Merck & Co Inc. said on Friday that it intends to seek emergency-use permission from the US Food and Drug Administration for its Covid-19 antiviral tablet Molnupiravir as soon as possible.
As per the statement, the firm also wishes to apply for permission from regulators in other countries.
Molnupiravir decreased the risk of hospitalisation or death by half in late-stage studies, according to an interim study. Doctors may be able to use the results to develop a new virus-fighting tool.
Chief Executive Officer Rob Davis, said, “We couldn’t be more thrilled with the results.” He further added, “You don’t have to go to the hospital, you don’t have to go to a centre to have it infused. It’s a pill you can take at home.”
Merck released more findings from early-stage studies earlier this week, revealing that Molnupiravir appeared to suppress many main coronavirus variations, including the highly infectious delta strain.
The results came from a previously scheduled study of 775 individuals who had been enrolled in the research trial since early August.
According to a press statement, Merck expected to recruit 1,550 participants in the experiment, with roughly 90% already signed up. Patients who were previously receiving a placebo will be able to switch to Molnupiravir, according to Davis.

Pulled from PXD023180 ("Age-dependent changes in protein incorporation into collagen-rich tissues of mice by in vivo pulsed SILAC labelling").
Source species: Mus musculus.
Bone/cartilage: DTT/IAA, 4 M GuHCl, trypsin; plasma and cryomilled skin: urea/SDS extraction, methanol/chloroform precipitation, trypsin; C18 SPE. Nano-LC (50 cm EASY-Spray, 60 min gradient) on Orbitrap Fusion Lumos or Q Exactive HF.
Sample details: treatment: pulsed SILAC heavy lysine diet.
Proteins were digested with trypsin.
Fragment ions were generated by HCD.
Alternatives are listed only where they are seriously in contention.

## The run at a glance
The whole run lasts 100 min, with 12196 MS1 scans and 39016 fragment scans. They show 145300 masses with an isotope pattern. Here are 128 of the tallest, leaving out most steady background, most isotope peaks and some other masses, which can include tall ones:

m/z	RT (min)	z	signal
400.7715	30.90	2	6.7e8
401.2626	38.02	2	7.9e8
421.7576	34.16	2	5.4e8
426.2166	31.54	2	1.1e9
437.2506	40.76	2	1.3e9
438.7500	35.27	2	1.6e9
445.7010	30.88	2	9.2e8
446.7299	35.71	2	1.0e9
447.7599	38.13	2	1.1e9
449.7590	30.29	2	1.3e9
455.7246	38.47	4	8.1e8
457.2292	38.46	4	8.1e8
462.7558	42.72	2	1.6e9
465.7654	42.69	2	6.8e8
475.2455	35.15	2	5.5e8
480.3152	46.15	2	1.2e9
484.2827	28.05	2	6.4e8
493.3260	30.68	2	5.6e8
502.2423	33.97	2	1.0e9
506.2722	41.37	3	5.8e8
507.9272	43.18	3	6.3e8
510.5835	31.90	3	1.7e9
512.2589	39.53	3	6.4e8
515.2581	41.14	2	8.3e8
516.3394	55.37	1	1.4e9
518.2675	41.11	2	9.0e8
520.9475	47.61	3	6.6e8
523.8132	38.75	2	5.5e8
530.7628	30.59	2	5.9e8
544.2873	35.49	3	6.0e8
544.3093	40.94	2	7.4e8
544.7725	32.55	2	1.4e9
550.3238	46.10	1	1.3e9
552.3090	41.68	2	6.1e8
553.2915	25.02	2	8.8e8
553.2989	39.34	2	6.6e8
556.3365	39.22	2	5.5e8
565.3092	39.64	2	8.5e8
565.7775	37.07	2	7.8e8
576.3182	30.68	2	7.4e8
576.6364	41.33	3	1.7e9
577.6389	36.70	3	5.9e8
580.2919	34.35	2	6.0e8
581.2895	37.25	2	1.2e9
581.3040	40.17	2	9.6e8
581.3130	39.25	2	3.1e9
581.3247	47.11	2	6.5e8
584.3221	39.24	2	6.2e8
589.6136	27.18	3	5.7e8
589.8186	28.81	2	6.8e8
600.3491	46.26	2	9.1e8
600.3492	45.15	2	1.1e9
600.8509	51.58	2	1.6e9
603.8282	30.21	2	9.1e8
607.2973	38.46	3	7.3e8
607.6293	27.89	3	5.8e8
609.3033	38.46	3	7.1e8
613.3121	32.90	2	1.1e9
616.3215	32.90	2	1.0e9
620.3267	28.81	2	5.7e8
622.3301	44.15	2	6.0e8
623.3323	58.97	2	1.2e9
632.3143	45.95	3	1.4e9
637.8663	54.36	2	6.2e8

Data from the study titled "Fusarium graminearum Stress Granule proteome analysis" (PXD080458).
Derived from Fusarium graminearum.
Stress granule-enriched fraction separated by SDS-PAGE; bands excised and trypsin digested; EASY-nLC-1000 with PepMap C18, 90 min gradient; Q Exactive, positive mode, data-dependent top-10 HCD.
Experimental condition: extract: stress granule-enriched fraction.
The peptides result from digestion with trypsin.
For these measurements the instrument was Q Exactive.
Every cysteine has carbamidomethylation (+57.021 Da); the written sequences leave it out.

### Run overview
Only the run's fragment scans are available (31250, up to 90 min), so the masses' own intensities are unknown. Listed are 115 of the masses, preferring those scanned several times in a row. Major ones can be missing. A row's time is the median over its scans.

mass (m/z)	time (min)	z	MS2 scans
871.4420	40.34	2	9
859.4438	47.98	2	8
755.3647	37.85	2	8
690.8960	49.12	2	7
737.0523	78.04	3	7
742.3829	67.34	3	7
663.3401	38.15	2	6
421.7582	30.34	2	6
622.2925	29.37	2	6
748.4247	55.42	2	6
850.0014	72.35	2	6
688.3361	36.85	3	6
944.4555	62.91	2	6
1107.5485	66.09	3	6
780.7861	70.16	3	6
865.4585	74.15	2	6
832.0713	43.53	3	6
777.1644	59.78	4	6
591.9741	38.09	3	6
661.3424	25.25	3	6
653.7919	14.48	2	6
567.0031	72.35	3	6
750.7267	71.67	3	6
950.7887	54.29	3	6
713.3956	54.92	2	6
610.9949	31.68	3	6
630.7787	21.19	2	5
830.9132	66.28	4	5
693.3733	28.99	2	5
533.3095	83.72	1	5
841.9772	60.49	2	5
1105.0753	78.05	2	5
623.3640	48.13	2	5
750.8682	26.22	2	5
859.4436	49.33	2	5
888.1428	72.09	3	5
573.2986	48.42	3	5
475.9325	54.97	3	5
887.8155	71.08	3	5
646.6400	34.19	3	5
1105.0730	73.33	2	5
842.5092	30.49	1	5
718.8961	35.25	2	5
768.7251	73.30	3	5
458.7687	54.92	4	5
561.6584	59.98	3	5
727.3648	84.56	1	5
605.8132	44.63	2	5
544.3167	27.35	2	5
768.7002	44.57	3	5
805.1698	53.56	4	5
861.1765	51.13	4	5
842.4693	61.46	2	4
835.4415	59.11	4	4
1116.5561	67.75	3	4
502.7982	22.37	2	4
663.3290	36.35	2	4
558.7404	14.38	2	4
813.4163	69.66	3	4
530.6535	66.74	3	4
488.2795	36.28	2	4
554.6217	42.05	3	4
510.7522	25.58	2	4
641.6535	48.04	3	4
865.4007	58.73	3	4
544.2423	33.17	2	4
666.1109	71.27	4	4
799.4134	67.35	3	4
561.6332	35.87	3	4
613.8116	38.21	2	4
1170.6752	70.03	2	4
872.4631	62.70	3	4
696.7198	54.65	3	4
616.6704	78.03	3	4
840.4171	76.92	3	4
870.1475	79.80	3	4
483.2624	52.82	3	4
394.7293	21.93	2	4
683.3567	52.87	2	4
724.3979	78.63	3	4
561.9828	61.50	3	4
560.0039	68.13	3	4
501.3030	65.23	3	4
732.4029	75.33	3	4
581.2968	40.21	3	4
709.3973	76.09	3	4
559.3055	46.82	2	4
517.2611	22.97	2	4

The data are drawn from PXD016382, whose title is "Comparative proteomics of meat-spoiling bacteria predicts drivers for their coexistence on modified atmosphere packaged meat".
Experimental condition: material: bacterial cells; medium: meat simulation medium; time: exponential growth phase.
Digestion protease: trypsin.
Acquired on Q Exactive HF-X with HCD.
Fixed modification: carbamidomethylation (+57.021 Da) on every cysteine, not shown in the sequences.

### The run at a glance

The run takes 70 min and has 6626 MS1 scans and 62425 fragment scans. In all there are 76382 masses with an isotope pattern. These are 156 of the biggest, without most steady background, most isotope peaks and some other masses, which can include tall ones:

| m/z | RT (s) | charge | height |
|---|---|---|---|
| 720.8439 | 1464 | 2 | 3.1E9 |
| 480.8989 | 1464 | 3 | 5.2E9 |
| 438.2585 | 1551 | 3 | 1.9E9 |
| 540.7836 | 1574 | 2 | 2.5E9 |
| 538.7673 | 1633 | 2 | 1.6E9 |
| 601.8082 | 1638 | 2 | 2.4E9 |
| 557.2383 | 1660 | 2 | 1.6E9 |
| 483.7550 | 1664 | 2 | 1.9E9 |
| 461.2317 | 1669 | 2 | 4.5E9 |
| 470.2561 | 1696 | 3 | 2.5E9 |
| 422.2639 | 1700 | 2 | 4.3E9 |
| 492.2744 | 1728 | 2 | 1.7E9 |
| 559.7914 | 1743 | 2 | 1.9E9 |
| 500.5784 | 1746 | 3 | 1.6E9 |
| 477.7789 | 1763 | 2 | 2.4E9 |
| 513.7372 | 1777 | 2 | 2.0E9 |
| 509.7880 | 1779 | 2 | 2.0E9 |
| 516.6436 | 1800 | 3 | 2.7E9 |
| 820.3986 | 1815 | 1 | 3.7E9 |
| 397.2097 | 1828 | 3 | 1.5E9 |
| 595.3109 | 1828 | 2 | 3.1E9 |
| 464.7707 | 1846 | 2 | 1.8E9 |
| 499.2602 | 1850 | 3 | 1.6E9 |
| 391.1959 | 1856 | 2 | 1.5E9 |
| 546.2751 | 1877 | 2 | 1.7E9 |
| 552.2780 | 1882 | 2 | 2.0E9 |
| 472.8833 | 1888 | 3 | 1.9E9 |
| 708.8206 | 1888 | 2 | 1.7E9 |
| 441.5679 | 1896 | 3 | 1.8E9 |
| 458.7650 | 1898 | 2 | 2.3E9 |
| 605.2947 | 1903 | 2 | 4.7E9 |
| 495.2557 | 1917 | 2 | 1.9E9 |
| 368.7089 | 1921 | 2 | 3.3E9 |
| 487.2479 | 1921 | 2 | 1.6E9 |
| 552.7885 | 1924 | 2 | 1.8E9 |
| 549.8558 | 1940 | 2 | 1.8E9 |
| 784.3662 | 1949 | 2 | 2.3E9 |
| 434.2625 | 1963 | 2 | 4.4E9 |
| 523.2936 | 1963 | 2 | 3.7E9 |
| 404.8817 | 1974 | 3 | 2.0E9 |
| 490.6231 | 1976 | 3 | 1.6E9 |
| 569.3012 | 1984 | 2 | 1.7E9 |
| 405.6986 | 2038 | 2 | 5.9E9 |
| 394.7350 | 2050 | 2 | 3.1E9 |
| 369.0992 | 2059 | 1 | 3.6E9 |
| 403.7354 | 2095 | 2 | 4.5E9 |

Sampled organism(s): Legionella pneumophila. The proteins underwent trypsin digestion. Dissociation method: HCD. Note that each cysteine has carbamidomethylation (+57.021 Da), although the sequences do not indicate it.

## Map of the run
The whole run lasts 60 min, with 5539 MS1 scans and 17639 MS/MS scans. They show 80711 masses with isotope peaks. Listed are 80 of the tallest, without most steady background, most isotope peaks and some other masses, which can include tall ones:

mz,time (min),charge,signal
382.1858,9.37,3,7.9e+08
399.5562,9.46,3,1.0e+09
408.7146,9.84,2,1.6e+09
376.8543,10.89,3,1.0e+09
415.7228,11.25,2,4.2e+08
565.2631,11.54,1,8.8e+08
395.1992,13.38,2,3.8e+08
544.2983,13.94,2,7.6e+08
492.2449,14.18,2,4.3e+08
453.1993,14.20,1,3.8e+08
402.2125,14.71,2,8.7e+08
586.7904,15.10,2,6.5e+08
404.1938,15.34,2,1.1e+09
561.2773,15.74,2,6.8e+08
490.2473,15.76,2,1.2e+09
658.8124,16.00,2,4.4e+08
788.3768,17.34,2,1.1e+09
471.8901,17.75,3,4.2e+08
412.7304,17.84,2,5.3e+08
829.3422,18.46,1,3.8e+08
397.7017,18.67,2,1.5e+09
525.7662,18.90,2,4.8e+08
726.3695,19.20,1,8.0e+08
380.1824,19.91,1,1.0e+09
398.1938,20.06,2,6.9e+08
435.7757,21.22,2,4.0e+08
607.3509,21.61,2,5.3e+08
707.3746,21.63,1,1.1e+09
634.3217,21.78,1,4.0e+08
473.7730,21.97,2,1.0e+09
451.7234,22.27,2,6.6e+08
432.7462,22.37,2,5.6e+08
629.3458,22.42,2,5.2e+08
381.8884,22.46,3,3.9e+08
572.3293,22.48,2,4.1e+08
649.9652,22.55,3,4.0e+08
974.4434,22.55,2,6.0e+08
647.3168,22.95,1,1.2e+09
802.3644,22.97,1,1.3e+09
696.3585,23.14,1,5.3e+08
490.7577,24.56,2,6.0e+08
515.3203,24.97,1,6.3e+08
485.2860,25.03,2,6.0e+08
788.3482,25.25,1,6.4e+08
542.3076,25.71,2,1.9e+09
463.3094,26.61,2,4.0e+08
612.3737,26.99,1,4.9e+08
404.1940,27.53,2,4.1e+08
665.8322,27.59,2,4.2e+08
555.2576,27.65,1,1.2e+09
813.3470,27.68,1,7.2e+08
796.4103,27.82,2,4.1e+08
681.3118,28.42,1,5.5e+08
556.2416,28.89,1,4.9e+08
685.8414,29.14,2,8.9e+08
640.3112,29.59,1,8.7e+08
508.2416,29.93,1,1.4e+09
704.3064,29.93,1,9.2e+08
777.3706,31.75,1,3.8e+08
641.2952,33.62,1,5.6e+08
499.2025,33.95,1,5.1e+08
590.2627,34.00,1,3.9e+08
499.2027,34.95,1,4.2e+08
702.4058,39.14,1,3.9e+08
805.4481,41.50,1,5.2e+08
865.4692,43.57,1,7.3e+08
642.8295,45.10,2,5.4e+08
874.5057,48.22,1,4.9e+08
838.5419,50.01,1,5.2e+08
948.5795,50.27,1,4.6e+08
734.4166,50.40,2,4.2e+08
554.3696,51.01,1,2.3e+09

By the end of the year, the business aims to have manufactured 10 million treatment courses, with more planned in 2022.
The research has been put on hold for the time being.
The ongoing phase 3 study was supposed to wrap up in November. However, Davis stated that the decision to halt the research was taken on the advice of an independent committee and in conjunction with the FDA.
Merck is working with Ridgeback Biotherapeutics LP to develop molnupiravir for use in nonhospitalized Covid-19 patients who have had symptoms for five days or less and are at risk of a severe infection.
If approved, it may be a powerful new tool in the fight against Covid-19. While monoclonal antibodies can help prevent more serious infections, they can be difficult to use, and demand for them has risen as a result of the recent jump in viral cases caused by the delta strain.
Adding Molnupiravir to the mix would provide doctors with a far easier way to treat sick patients, perhaps reducing the number of people who end up in already overburdened hospitals. Delta's growth has put a strain on healthcare systems across the country, particularly in places with lower-than-average immunisation rates.
Supratik Mitra is a student of political science at the University of Delhi.
While completing college, he continues to work as a reporter, working with many
media houses previously. He is interested in Indian politics and Science and
Technology and is also an avid policy researcher. He reports and writes articles
on national news, science and tech news, and health news.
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